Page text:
In 2010 the Town of Sewall’s Point passed a strong fertilizer ordinance, the first on Florida’s east coast. It was during this time, that I became “anti-turf grass.” Today when I look at a “beautiful” sprawling yard of green grass, all I see is fertilizer, pesticide, herbicide, and heavy water needs that are contrary to a healthy St Lucie River/Indian River Lagoon and a successful Florida future.
In order to put my “money where my mouth is,” in 2010, I informed my husband that I was going to start removing the grass from our yard and mulching with leaves from our oaks, strangler figs, and other trees. As usual, he looked at me like I was slightly crazy, but as usual, he agreed.
This decision was made easier in that around this same time our well was starting to go dry and I had gotten estimates in from $5000 to $8000 to replace it. Not to mention the well guys said if they did drill, as it is well-known wells are going dry in this high hammock area of Sewall’s Point, and they were unsuccessful, Ed and I would still have to pay half.
“Not my kind of odds.” I thought, especially knowing water issues regarding wells, and salt water intrusion are only going to increase. Last week, in 2014, I changed the house over to “city water” as our well has finally died. I am very glad that over the past few years I have de-grassed the yard for the most part, a heavy water user, and filled it with Florida Friendly (http://www.floridayards.org) plants that do not require much watering. I am hoping to irrigate only once a week, or never, and just water by hand.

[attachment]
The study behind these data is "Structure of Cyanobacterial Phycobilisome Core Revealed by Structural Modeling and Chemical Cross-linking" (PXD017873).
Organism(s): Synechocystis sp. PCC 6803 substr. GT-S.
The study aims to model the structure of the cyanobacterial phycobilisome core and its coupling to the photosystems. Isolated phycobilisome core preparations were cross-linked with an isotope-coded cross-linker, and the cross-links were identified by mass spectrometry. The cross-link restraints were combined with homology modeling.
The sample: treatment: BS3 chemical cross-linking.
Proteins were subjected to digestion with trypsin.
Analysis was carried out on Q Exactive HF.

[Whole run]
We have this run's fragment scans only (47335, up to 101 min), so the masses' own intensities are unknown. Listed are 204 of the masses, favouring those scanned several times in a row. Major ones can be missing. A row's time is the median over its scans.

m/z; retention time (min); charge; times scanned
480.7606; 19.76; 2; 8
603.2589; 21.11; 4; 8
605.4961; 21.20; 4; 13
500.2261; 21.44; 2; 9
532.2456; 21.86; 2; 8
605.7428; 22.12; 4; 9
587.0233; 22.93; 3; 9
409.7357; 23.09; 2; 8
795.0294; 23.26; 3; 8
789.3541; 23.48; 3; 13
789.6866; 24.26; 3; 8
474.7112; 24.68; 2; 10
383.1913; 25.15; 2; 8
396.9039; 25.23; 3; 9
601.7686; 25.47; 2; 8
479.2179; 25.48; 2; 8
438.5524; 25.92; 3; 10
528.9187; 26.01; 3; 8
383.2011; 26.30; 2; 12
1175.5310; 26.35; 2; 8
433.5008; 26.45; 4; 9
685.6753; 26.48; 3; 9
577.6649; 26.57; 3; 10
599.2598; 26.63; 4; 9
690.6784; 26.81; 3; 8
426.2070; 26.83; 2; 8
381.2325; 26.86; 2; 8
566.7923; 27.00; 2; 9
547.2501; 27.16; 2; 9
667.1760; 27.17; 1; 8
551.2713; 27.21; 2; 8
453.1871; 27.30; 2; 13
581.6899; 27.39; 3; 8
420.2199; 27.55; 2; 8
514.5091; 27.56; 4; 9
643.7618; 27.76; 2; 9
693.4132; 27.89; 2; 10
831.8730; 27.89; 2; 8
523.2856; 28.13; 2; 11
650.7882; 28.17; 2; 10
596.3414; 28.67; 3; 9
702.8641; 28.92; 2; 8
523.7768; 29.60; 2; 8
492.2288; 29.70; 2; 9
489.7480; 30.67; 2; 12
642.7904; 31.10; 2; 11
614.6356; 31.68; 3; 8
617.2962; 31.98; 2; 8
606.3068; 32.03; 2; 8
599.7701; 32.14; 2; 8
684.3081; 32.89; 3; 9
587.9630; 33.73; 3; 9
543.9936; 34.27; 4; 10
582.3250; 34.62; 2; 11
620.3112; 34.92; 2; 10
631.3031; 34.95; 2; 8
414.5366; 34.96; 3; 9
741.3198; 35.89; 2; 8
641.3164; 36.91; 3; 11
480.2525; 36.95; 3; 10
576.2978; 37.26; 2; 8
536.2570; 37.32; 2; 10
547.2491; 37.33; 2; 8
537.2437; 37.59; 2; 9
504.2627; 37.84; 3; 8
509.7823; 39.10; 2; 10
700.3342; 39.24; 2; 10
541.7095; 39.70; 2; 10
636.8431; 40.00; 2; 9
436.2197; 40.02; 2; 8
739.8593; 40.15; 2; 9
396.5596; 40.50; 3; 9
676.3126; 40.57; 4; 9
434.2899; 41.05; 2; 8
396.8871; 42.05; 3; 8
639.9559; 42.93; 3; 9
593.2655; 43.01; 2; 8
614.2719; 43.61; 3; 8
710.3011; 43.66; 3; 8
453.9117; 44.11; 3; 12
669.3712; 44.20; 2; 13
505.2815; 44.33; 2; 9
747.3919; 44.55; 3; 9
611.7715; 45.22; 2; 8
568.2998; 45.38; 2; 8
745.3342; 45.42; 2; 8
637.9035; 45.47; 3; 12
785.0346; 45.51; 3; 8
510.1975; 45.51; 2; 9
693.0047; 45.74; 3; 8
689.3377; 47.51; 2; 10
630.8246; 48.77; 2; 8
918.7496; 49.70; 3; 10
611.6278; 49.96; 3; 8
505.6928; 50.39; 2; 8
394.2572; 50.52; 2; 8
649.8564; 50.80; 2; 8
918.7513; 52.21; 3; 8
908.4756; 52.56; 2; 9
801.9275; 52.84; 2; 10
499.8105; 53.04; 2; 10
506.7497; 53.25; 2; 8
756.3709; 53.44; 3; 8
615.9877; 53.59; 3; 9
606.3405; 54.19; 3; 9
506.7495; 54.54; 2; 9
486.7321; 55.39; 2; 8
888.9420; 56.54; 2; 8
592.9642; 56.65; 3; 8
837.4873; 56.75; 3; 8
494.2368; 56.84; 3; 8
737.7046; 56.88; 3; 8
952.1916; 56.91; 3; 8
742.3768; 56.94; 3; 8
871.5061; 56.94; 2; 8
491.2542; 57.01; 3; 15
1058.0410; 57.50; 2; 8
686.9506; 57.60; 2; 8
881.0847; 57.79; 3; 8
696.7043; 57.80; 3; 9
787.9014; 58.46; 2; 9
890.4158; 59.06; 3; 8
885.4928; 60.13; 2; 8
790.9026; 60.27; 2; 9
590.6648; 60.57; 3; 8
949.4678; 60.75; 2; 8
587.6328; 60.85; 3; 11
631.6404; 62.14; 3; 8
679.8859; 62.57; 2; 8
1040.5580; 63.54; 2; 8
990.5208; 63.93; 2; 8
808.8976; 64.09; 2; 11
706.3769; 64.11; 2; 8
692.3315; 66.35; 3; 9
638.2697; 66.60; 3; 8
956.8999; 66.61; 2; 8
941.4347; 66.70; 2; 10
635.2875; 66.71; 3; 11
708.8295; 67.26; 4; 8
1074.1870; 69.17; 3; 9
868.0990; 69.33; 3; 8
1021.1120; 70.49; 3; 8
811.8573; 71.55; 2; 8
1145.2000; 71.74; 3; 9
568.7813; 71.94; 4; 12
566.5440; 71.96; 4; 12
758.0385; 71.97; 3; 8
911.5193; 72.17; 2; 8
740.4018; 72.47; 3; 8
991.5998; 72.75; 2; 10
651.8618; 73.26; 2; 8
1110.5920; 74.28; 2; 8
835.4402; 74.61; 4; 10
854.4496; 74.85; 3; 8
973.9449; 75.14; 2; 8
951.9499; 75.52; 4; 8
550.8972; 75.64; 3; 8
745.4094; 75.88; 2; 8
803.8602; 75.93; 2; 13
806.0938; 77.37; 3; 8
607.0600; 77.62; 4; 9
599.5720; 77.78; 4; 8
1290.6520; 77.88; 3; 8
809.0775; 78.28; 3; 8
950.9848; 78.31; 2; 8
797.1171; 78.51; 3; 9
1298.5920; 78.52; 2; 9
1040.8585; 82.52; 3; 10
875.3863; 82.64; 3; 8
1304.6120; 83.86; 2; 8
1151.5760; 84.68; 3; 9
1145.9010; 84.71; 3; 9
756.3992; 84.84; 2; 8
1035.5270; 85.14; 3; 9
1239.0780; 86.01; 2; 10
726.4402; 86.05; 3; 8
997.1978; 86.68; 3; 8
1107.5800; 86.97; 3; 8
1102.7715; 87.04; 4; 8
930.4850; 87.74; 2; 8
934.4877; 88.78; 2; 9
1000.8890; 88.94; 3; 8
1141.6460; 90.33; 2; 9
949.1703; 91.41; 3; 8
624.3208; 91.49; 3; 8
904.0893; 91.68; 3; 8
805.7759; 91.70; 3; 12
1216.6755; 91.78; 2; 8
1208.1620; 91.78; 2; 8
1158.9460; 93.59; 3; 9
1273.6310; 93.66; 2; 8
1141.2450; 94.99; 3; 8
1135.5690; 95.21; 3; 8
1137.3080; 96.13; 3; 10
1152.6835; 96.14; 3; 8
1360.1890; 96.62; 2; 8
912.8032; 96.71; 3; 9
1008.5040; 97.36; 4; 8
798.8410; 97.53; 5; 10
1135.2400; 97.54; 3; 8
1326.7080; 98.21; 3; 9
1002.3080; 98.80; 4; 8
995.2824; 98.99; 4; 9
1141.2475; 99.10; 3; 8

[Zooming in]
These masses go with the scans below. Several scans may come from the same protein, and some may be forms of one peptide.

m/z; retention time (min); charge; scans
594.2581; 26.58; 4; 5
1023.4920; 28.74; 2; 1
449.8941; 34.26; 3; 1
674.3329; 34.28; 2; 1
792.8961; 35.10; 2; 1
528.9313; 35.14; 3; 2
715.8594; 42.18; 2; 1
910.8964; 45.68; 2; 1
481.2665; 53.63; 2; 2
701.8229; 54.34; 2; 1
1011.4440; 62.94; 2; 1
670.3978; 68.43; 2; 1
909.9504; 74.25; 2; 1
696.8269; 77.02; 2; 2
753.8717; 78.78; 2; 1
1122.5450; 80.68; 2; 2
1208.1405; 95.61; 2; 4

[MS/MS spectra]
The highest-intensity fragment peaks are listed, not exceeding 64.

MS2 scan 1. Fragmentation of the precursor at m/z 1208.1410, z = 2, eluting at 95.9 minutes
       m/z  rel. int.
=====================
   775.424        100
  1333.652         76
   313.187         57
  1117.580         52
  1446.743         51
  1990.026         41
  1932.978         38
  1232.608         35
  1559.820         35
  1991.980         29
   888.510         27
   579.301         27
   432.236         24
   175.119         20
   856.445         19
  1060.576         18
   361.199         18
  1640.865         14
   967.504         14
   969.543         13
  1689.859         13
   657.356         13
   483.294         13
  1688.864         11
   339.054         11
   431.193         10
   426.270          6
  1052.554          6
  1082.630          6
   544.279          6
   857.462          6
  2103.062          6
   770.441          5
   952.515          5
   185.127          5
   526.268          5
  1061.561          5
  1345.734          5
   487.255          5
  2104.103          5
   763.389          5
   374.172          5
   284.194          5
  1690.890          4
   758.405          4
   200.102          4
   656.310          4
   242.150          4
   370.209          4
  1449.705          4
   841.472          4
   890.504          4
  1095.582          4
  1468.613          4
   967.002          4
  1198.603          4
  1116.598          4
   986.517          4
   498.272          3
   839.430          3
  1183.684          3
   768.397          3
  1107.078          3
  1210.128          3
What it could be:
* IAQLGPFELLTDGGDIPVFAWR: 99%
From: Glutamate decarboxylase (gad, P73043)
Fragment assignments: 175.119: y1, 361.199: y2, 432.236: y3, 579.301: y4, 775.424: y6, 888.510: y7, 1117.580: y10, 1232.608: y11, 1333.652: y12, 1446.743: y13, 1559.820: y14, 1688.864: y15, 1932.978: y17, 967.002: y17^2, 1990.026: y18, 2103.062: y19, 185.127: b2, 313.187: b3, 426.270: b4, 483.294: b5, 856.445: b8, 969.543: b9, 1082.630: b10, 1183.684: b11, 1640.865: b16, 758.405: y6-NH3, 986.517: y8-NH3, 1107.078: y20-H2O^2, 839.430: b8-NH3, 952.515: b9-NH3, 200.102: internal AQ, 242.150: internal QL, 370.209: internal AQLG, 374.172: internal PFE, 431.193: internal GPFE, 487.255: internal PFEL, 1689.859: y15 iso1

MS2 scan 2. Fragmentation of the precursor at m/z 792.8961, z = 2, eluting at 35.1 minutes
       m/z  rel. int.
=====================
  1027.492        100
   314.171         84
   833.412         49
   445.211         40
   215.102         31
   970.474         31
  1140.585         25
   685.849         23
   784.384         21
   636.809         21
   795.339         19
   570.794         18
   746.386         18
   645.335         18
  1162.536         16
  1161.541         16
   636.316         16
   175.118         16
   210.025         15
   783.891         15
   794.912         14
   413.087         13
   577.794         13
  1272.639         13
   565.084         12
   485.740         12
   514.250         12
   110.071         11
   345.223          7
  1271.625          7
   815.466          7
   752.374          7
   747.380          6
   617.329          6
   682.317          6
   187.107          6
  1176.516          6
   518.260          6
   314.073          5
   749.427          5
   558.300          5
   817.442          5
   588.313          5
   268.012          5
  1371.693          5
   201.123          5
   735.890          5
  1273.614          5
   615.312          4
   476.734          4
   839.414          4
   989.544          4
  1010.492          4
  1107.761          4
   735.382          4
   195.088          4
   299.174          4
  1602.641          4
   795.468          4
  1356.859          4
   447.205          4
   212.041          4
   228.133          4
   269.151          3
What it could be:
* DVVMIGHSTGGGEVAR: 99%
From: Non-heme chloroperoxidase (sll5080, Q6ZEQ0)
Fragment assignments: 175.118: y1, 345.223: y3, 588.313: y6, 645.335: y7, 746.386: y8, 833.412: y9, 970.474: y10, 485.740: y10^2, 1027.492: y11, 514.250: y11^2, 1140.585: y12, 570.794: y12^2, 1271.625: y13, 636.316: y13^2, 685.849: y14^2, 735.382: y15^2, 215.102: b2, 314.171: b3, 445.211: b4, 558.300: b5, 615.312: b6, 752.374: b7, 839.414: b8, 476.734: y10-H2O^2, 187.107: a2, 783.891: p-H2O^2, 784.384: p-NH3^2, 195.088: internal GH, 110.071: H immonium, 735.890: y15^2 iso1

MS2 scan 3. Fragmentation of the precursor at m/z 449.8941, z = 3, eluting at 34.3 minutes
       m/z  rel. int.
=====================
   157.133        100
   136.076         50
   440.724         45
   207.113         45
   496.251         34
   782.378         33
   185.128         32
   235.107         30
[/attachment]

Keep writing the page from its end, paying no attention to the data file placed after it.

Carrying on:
City water is expensive! The South Florida Water Management District states that “up to 60% of a south Florida homes’ water use can go to irrigation. That’s insane and a huge waste of water and money.
I have read that Florida produces 25% of the WORLD’S turf grass.(http://floridaturf.com/about/) Considering that, I’d say the state has an interest in keeping us “in grass.” This is a problem…a conflict of interest. I wish they were investing in inventing an attractive low-water/low-or no fertilizer, ground cover other than floratam type grasses; they would make billions, and help save the state’s precious spring, lake, and estuary waters rather than encouraging us to destroy them. The sod and fertilizer industries are multi-billion dollar industries that want to keep us “addicted.”
Well, I have broken free. 🙂
Back to my family, I have to say, also, that my brother-in-law, landscape architect Mike Flaugh (http://mikeflaughla.com) and my mother, always ahead of her time, also inspired me on this issues. As they too have de-grassed their yards years ago and their yards still look beautiful. Mike has “natively” and “Florida Friendly” landscaped some of the newest and finest homes in the area with no or little grass and these homes are examples of the “new yard,” “the conscious yard,” “the yard of the future.”
Today, I’d like to share some photos of my de-grassed yard in hopes of inspiring you, should you wish to be inspired, and hopefully are already! 🙂